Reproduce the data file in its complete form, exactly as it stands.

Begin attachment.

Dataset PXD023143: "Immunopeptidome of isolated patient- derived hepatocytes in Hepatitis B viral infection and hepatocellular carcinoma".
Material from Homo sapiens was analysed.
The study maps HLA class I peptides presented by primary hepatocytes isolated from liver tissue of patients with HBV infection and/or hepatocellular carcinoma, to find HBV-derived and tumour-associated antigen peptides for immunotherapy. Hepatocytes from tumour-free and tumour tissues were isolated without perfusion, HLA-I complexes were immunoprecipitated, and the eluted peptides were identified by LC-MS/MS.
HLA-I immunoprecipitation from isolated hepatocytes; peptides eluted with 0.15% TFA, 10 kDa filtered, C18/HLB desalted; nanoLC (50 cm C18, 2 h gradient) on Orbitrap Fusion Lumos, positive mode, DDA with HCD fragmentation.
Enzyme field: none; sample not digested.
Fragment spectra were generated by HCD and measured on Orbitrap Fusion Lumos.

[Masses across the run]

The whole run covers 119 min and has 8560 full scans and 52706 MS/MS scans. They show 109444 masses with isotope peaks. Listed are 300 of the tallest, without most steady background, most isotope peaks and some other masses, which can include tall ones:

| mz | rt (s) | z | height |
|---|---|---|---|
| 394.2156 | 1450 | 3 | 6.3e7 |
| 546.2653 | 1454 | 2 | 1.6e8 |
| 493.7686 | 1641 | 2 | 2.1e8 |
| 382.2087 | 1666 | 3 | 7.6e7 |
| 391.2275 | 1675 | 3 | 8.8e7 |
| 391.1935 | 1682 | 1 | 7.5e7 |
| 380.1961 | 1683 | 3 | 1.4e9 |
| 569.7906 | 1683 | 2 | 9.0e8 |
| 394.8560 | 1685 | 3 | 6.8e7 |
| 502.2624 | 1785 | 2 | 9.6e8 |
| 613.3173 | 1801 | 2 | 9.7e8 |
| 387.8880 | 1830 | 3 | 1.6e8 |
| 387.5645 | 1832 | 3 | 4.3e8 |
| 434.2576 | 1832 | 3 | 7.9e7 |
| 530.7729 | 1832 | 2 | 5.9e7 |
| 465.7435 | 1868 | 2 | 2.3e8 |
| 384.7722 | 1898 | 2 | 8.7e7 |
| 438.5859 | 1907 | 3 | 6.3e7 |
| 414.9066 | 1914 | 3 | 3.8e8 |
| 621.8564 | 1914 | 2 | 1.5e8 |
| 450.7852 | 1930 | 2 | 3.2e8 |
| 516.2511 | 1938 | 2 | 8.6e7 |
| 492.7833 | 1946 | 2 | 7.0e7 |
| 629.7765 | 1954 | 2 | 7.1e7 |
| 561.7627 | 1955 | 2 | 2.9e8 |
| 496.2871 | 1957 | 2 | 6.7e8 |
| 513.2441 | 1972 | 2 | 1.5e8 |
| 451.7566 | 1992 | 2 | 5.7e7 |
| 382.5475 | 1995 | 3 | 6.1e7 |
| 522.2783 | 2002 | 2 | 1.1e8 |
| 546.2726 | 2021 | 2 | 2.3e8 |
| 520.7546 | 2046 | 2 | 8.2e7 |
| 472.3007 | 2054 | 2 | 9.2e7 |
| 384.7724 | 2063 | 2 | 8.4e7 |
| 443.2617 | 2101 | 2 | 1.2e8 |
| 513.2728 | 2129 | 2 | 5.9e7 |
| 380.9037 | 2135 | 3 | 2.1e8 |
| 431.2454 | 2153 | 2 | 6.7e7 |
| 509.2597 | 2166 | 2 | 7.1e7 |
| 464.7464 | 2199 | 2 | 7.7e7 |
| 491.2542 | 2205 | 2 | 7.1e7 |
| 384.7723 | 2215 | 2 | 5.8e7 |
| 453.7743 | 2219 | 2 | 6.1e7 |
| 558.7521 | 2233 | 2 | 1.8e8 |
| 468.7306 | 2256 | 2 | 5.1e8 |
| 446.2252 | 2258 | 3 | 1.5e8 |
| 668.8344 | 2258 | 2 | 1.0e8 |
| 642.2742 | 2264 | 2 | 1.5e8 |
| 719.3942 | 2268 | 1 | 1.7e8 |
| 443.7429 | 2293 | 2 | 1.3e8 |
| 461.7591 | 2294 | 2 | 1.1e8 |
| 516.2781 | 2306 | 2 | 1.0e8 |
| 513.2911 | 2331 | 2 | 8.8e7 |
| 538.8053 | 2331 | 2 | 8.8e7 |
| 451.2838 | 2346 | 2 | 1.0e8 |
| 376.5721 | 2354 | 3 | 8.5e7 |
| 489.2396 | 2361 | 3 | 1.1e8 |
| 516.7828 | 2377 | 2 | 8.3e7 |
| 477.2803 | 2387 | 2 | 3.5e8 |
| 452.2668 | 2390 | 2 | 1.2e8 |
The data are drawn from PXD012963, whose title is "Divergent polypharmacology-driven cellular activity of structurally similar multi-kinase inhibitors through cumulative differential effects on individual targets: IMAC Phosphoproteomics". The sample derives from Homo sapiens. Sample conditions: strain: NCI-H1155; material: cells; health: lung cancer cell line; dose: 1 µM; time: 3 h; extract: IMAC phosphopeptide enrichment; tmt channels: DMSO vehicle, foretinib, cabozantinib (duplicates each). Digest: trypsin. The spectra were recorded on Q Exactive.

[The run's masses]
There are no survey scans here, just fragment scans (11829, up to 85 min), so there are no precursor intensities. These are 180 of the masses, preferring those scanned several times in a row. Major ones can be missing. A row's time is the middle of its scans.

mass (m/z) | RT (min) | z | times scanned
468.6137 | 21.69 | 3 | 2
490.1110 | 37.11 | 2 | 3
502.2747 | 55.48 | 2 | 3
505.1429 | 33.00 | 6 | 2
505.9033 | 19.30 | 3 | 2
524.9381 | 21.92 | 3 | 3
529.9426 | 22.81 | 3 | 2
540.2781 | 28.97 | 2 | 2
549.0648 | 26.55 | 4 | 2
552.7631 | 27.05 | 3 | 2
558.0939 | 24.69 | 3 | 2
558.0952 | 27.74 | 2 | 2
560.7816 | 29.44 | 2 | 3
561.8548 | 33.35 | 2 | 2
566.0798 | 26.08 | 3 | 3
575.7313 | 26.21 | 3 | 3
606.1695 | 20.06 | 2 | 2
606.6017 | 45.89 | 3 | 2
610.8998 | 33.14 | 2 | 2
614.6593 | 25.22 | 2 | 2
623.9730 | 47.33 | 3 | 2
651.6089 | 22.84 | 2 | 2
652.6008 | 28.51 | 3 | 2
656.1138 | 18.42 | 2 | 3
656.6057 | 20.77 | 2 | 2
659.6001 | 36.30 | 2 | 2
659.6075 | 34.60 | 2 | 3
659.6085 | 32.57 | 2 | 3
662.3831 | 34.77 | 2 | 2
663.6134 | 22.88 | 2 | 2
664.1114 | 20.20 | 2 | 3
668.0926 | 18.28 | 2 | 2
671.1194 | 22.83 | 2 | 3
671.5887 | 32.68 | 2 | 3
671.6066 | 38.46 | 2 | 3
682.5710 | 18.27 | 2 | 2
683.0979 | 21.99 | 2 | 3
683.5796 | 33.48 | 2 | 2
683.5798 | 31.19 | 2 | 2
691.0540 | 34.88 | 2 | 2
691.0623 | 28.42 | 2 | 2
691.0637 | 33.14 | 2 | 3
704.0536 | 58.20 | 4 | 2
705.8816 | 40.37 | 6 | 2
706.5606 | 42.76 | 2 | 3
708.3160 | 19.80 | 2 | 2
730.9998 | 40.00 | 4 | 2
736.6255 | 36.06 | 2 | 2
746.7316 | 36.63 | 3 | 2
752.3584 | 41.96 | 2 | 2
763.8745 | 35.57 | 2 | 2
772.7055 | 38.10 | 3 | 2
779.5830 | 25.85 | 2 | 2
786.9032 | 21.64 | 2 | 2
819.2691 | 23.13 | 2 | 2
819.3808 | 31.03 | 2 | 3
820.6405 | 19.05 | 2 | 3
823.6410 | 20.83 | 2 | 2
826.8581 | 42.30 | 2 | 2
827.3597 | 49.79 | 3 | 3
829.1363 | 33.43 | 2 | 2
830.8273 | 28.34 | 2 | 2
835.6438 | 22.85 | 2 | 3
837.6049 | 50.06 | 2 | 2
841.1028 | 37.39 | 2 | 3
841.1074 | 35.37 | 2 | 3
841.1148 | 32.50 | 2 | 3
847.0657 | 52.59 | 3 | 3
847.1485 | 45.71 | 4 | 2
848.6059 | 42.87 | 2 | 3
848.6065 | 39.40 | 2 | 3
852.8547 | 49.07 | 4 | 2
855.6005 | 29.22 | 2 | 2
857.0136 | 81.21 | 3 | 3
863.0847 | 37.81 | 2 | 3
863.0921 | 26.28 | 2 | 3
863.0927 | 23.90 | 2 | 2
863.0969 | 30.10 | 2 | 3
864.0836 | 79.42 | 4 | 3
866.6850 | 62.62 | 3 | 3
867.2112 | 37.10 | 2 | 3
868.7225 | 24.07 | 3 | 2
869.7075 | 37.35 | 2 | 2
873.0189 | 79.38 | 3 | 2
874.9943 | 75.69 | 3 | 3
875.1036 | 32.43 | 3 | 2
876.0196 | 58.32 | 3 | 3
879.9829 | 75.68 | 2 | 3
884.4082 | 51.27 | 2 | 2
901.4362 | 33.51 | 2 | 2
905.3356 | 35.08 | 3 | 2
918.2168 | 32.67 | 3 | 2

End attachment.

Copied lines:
Dataset PXD023143: "Immunopeptidome of isolated patient- derived hepatocytes in Hepatitis B viral infection and hepatocellular carcinoma".
Material from Homo sapiens was analysed.
The study maps HLA class I peptides presented by primary hepatocytes isolated from liver tissue of patients with HBV infection and/or hepatocellular carcinoma, to find HBV-derived and tumour-associated antigen peptides for immunotherapy. Hepatocytes from tumour-free and tumour tissues were isolated without perfusion, HLA-I complexes were immunoprecipitated, and the eluted peptides were identified by LC-MS/MS.
HLA-I immunoprecipitation from isolated hepatocytes; peptides eluted with 0.15% TFA, 10 kDa filtered, C18/HLB desalted; nanoLC (50 cm C18, 2 h gradient) on Orbitrap Fusion Lumos, positive mode, DDA with HCD fragmentation.
Enzyme field: none; sample not digested.
Fragment spectra were generated by HCD and measured on Orbitrap Fusion Lumos.

[Masses across the run]

The whole run covers 119 min and has 8560 full scans and 52706 MS/MS scans. They show 109444 masses with isotope peaks. Listed are 300 of the tallest, without most steady background, most isotope peaks and some other masses, which can include tall ones:

| mz | rt (s) | z | height |
|---|---|---|---|
| 394.2156 | 1450 | 3 | 6.3e7 |
| 546.2653 | 1454 | 2 | 1.6e8 |
| 493.7686 | 1641 | 2 | 2.1e8 |
| 382.2087 | 1666 | 3 | 7.6e7 |
| 391.2275 | 1675 | 3 | 8.8e7 |
| 391.1935 | 1682 | 1 | 7.5e7 |
| 380.1961 | 1683 | 3 | 1.4e9 |
| 569.7906 | 1683 | 2 | 9.0e8 |
| 394.8560 | 1685 | 3 | 6.8e7 |
| 502.2624 | 1785 | 2 | 9.6e8 |
| 613.3173 | 1801 | 2 | 9.7e8 |
| 387.8880 | 1830 | 3 | 1.6e8 |
| 387.5645 | 1832 | 3 | 4.3e8 |
| 434.2576 | 1832 | 3 | 7.9e7 |
| 530.7729 | 1832 | 2 | 5.9e7 |
| 465.7435 | 1868 | 2 | 2.3e8 |
| 384.7722 | 1898 | 2 | 8.7e7 |
| 438.5859 | 1907 | 3 | 6.3e7 |
| 414.9066 | 1914 | 3 | 3.8e8 |
| 621.8564 | 1914 | 2 | 1.5e8 |
| 450.7852 | 1930 | 2 | 3.2e8 |
| 516.2511 | 1938 | 2 | 8.6e7 |
| 492.7833 | 1946 | 2 | 7.0e7 |
| 629.7765 | 1954 | 2 | 7.1e7 |
| 561.7627 | 1955 | 2 | 2.9e8 |
| 496.2871 | 1957 | 2 | 6.7e8 |
| 513.2441 | 1972 | 2 | 1.5e8 |
| 451.7566 | 1992 | 2 | 5.7e7 |
| 382.5475 | 1995 | 3 | 6.1e7 |
| 522.2783 | 2002 | 2 | 1.1e8 |
| 546.2726 | 2021 | 2 | 2.3e8 |
| 520.7546 | 2046 | 2 | 8.2e7 |
| 472.3007 | 2054 | 2 | 9.2e7 |
| 384.7724 | 2063 | 2 | 8.4e7 |
| 443.2617 | 2101 | 2 | 1.2e8 |
| 513.2728 | 2129 | 2 | 5.9e7 |
| 380.9037 | 2135 | 3 | 2.1e8 |
| 431.2454 | 2153 | 2 | 6.7e7 |
| 509.2597 | 2166 | 2 | 7.1e7 |
| 464.7464 | 2199 | 2 | 7.7e7 |
| 491.2542 | 2205 | 2 | 7.1e7 |
| 384.7723 | 2215 | 2 | 5.8e7 |
| 453.7743 | 2219 | 2 | 6.1e7 |
| 558.7521 | 2233 | 2 | 1.8e8 |
| 468.7306 | 2256 | 2 | 5.1e8 |
| 446.2252 | 2258 | 3 | 1.5e8 |
| 668.8344 | 2258 | 2 | 1.0e8 |
| 642.2742 | 2264 | 2 | 1.5e8 |
| 719.3942 | 2268 | 1 | 1.7e8 |
| 443.7429 | 2293 | 2 | 1.3e8 |
| 461.7591 | 2294 | 2 | 1.1e8 |
| 516.2781 | 2306 | 2 | 1.0e8 |
| 513.2911 | 2331 | 2 | 8.8e7 |
| 538.8053 | 2331 | 2 | 8.8e7 |
| 451.2838 | 2346 | 2 | 1.0e8 |
| 376.5721 | 2354 | 3 | 8.5e7 |
| 489.2396 | 2361 | 3 | 1.1e8 |
| 516.7828 | 2377 | 2 | 8.3e7 |
| 477.2803 | 2387 | 2 | 3.5e8 |
| 452.2668 | 2390 | 2 | 1.2e8 |
The data are drawn from PXD012963, whose title is "Divergent polypharmacology-driven cellular activity of structurally similar multi-kinase inhibitors through cumulative differential effects on individual targets: IMAC Phosphoproteomics". The sample derives from Homo sapiens. Sample conditions: strain: NCI-H1155; material: cells; health: lung cancer cell line; dose: 1 µM; time: 3 h; extract: IMAC phosphopeptide enrichment; tmt channels: DMSO vehicle, foretinib, cabozantinib (duplicates each). Digest: trypsin. The spectra were recorded on Q Exactive.

[The run's masses]
There are no survey scans here, just fragment scans (11829, up to 85 min), so there are no precursor intensities. These are 180 of the masses, preferring those scanned several times in a row. Major ones can be missing. A row's time is the middle of its scans.

mass (m/z) | RT (min) | z | times scanned
468.6137 | 21.69 | 3 | 2
490.1110 | 37.11 | 2 | 3
502.2747 | 55.48 | 2 | 3
505.1429 | 33.00 | 6 | 2
505.9033 | 19.30 | 3 | 2
524.9381 | 21.92 | 3 | 3
529.9426 | 22.81 | 3 | 2
540.2781 | 28.97 | 2 | 2
549.0648 | 26.55 | 4 | 2
552.7631 | 27.05 | 3 | 2
558.0939 | 24.69 | 3 | 2
558.0952 | 27.74 | 2 | 2
560.7816 | 29.44 | 2 | 3
561.8548 | 33.35 | 2 | 2
566.0798 | 26.08 | 3 | 3
575.7313 | 26.21 | 3 | 3
606.1695 | 20.06 | 2 | 2
606.6017 | 45.89 | 3 | 2
610.8998 | 33.14 | 2 | 2
614.6593 | 25.22 | 2 | 2
623.9730 | 47.33 | 3 | 2
651.6089 | 22.84 | 2 | 2
652.6008 | 28.51 | 3 | 2
656.1138 | 18.42 | 2 | 3
656.6057 | 20.77 | 2 | 2
659.6001 | 36.30 | 2 | 2
659.6075 | 34.60 | 2 | 3
659.6085 | 32.57 | 2 | 3
662.3831 | 34.77 | 2 | 2
663.6134 | 22.88 | 2 | 2
664.1114 | 20.20 | 2 | 3
668.0926 | 18.28 | 2 | 2
671.1194 | 22.83 | 2 | 3
671.5887 | 32.68 | 2 | 3
671.6066 | 38.46 | 2 | 3
682.5710 | 18.27 | 2 | 2
683.0979 | 21.99 | 2 | 3
683.5796 | 33.48 | 2 | 2
683.5798 | 31.19 | 2 | 2
691.0540 | 34.88 | 2 | 2
691.0623 | 28.42 | 2 | 2
691.0637 | 33.14 | 2 | 3
704.0536 | 58.20 | 4 | 2
705.8816 | 40.37 | 6 | 2
706.5606 | 42.76 | 2 | 3
708.3160 | 19.80 | 2 | 2
730.9998 | 40.00 | 4 | 2
736.6255 | 36.06 | 2 | 2
746.7316 | 36.63 | 3 | 2
752.3584 | 41.96 | 2 | 2
763.8745 | 35.57 | 2 | 2
772.7055 | 38.10 | 3 | 2
779.5830 | 25.85 | 2 | 2
786.9032 | 21.64 | 2 | 2
819.2691 | 23.13 | 2 | 2
819.3808 | 31.03 | 2 | 3
820.6405 | 19.05 | 2 | 3
823.6410 | 20.83 | 2 | 2
826.8581 | 42.30 | 2 | 2
827.3597 | 49.79 | 3 | 3
829.1363 | 33.43 | 2 | 2
830.8273 | 28.34 | 2 | 2
835.6438 | 22.85 | 2 | 3
837.6049 | 50.06 | 2 | 2
841.1028 | 37.39 | 2 | 3
841.1074 | 35.37 | 2 | 3
841.1148 | 32.50 | 2 | 3
847.0657 | 52.59 | 3 | 3
847.1485 | 45.71 | 4 | 2
848.6059 | 42.87 | 2 | 3
848.6065 | 39.40 | 2 | 3
852.8547 | 49.07 | 4 | 2
855.6005 | 29.22 | 2 | 2
857.0136 | 81.21 | 3 | 3
863.0847 | 37.81 | 2 | 3
863.0921 | 26.28 | 2 | 3
863.0927 | 23.90 | 2 | 2
863.0969 | 30.10 | 2 | 3
864.0836 | 79.42 | 4 | 3
866.6850 | 62.62 | 3 | 3
867.2112 | 37.10 | 2 | 3
868.7225 | 24.07 | 3 | 2
869.7075 | 37.35 | 2 | 2
873.0189 | 79.38 | 3 | 2
874.9943 | 75.69 | 3 | 3
875.1036 | 32.43 | 3 | 2
876.0196 | 58.32 | 3 | 3
879.9829 | 75.68 | 2 | 3
884.4082 | 51.27 | 2 | 2
901.4362 | 33.51 | 2 | 2
905.3356 | 35.08 | 3 | 2
918.2168 | 32.67 | 3 | 2